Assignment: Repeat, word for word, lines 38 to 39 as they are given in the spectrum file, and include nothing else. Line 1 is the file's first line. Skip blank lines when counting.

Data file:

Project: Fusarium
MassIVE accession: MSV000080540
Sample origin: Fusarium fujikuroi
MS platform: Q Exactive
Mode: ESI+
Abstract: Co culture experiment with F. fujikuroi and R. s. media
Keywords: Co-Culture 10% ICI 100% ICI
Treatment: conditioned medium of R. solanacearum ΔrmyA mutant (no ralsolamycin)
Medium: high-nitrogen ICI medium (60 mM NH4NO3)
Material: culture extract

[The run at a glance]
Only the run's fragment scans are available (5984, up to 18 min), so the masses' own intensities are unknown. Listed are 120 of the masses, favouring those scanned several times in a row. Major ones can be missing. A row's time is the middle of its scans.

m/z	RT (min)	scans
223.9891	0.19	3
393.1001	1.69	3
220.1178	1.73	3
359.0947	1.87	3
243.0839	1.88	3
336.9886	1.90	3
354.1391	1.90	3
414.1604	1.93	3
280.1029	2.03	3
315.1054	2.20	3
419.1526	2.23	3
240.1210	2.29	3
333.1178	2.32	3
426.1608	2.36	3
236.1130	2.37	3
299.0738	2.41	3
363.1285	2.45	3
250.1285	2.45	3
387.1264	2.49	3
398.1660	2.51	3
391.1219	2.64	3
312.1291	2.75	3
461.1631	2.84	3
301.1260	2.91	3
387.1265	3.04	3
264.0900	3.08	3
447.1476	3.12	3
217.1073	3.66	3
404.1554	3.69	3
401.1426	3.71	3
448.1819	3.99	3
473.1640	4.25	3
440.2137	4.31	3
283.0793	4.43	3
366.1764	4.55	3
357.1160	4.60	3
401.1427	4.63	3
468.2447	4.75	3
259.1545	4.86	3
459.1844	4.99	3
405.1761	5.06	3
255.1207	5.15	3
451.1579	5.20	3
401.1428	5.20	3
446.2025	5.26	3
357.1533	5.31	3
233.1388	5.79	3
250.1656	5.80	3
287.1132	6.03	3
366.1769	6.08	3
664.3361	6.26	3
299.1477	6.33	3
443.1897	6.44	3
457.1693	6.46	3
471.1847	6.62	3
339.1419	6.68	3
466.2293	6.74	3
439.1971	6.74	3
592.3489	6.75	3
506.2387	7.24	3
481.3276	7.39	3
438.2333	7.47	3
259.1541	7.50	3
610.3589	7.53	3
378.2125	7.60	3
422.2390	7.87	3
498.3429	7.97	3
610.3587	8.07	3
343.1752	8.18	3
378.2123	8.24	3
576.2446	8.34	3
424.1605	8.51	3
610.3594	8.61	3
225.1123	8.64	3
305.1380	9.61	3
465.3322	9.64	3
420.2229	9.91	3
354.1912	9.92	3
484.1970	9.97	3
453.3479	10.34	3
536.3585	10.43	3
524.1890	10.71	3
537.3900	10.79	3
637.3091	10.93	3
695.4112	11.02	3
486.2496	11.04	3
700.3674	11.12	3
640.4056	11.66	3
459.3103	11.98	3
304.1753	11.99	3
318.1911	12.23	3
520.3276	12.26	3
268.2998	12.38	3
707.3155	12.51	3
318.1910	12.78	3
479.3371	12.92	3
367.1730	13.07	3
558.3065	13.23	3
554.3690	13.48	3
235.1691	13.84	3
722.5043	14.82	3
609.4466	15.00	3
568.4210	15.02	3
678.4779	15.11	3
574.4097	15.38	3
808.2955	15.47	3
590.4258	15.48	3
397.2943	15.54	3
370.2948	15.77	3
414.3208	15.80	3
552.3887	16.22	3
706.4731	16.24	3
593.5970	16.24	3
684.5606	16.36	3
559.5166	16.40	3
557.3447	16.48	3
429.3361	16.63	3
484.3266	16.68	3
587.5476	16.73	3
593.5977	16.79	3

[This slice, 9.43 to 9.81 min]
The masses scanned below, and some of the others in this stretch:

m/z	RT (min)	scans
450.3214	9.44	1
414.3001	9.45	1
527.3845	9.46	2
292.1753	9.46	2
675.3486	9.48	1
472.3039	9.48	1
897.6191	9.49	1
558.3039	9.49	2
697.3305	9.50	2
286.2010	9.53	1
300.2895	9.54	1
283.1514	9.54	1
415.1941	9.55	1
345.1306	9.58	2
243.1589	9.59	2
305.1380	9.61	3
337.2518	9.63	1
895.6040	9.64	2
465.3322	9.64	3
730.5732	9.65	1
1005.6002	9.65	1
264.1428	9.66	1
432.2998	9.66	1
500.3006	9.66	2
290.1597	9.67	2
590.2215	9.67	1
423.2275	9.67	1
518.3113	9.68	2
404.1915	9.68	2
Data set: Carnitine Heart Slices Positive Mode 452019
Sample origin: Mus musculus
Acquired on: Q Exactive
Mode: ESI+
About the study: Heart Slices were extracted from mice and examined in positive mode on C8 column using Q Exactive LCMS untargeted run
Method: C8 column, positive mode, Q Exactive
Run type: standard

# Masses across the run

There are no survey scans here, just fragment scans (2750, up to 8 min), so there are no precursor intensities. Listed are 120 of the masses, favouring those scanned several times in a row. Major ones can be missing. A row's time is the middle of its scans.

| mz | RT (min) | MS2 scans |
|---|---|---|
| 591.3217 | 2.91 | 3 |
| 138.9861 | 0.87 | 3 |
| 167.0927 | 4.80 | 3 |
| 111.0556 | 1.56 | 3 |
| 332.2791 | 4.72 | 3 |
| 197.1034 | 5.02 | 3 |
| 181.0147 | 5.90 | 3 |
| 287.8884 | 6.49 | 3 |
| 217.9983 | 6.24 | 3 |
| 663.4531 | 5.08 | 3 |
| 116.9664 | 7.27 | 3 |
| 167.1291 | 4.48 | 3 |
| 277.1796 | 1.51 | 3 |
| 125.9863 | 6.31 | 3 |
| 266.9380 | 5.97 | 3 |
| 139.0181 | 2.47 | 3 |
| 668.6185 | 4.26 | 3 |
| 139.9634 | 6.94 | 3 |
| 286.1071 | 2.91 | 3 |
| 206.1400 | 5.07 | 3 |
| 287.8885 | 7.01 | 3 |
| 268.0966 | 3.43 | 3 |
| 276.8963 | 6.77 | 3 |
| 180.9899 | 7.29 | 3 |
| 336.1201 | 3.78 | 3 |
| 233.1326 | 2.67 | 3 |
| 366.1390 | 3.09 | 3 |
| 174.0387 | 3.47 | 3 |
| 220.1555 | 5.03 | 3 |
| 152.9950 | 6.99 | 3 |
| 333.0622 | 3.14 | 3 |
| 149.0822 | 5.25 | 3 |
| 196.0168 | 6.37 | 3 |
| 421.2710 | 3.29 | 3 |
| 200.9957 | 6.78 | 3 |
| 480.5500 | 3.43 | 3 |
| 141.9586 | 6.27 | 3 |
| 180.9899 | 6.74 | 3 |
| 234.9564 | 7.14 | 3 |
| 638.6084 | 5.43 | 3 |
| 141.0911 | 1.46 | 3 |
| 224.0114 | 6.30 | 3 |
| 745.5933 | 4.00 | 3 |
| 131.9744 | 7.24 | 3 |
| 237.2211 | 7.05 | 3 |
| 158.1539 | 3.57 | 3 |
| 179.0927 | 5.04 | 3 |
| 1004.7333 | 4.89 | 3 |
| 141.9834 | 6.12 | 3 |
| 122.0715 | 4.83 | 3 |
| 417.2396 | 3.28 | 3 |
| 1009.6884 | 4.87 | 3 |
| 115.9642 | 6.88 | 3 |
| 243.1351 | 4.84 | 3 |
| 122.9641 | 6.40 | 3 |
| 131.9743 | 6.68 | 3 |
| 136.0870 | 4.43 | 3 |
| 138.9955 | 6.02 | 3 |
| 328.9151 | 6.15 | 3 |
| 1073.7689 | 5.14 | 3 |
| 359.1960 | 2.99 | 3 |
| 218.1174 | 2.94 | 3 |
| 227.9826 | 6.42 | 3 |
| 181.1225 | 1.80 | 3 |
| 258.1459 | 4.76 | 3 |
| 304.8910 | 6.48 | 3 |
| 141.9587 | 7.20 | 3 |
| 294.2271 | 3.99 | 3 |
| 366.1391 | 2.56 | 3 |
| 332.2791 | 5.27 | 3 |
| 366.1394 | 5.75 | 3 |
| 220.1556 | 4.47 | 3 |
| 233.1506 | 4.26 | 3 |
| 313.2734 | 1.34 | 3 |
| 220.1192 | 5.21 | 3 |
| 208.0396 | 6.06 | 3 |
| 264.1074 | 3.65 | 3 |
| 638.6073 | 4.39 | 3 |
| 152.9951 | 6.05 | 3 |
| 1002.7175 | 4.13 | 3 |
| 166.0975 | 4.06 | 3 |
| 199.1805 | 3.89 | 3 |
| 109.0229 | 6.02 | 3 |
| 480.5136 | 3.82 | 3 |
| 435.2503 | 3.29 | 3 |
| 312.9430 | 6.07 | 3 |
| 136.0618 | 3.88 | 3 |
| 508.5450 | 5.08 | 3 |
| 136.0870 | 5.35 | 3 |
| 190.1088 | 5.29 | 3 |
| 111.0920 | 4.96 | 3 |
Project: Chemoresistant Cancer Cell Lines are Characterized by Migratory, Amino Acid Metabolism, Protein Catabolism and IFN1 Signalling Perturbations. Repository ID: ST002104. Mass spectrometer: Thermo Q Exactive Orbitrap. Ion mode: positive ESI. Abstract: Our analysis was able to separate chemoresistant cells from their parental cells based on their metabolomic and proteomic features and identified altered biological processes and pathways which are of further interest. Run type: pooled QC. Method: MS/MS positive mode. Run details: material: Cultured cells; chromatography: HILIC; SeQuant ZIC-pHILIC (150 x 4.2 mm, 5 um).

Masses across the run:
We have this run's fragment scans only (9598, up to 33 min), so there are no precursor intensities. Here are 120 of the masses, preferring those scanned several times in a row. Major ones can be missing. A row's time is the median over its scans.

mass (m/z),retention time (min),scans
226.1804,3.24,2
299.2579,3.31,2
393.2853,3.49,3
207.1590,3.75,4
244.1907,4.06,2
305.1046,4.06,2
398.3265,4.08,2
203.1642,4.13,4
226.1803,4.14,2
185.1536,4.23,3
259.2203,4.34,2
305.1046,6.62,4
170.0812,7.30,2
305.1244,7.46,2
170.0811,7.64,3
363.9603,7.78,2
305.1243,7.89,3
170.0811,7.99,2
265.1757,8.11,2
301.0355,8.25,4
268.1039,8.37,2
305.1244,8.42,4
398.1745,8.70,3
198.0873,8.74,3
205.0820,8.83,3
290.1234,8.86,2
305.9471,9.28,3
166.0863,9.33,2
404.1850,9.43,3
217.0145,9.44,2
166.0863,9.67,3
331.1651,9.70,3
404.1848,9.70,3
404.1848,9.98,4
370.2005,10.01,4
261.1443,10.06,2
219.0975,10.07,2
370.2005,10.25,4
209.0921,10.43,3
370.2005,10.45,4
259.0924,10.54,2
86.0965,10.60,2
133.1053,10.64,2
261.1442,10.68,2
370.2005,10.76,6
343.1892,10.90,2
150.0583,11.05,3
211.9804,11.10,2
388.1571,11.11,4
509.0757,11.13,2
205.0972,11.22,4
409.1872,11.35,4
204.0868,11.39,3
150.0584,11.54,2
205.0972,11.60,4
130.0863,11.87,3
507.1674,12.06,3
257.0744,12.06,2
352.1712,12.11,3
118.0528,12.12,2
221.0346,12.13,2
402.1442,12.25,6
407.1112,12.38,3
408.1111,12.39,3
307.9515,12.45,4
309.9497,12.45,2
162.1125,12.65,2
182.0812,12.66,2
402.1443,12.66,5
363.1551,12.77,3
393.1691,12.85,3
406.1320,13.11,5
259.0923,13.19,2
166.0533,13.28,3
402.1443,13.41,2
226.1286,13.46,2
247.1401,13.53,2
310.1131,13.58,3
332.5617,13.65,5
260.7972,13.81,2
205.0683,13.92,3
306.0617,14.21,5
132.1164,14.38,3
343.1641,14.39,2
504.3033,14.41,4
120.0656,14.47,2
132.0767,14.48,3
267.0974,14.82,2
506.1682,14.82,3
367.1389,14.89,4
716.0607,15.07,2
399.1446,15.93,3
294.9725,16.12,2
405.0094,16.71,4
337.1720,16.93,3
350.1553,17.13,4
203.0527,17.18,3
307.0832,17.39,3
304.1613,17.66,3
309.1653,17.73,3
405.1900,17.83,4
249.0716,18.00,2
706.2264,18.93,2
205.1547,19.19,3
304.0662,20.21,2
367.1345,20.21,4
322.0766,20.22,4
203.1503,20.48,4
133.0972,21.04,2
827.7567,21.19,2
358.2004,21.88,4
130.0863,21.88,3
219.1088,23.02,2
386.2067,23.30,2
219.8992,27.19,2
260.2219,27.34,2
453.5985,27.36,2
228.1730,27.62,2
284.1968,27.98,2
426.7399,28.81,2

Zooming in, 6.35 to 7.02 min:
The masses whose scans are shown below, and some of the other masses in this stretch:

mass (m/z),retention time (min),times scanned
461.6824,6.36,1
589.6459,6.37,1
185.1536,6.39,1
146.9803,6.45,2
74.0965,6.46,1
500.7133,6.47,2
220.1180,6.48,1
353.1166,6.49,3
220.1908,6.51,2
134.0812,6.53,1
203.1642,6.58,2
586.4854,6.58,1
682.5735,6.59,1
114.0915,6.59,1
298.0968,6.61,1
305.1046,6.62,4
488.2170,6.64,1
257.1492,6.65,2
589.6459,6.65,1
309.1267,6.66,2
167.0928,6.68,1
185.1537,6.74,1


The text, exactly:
387.1265	3.04	3
264.0900	3.08	3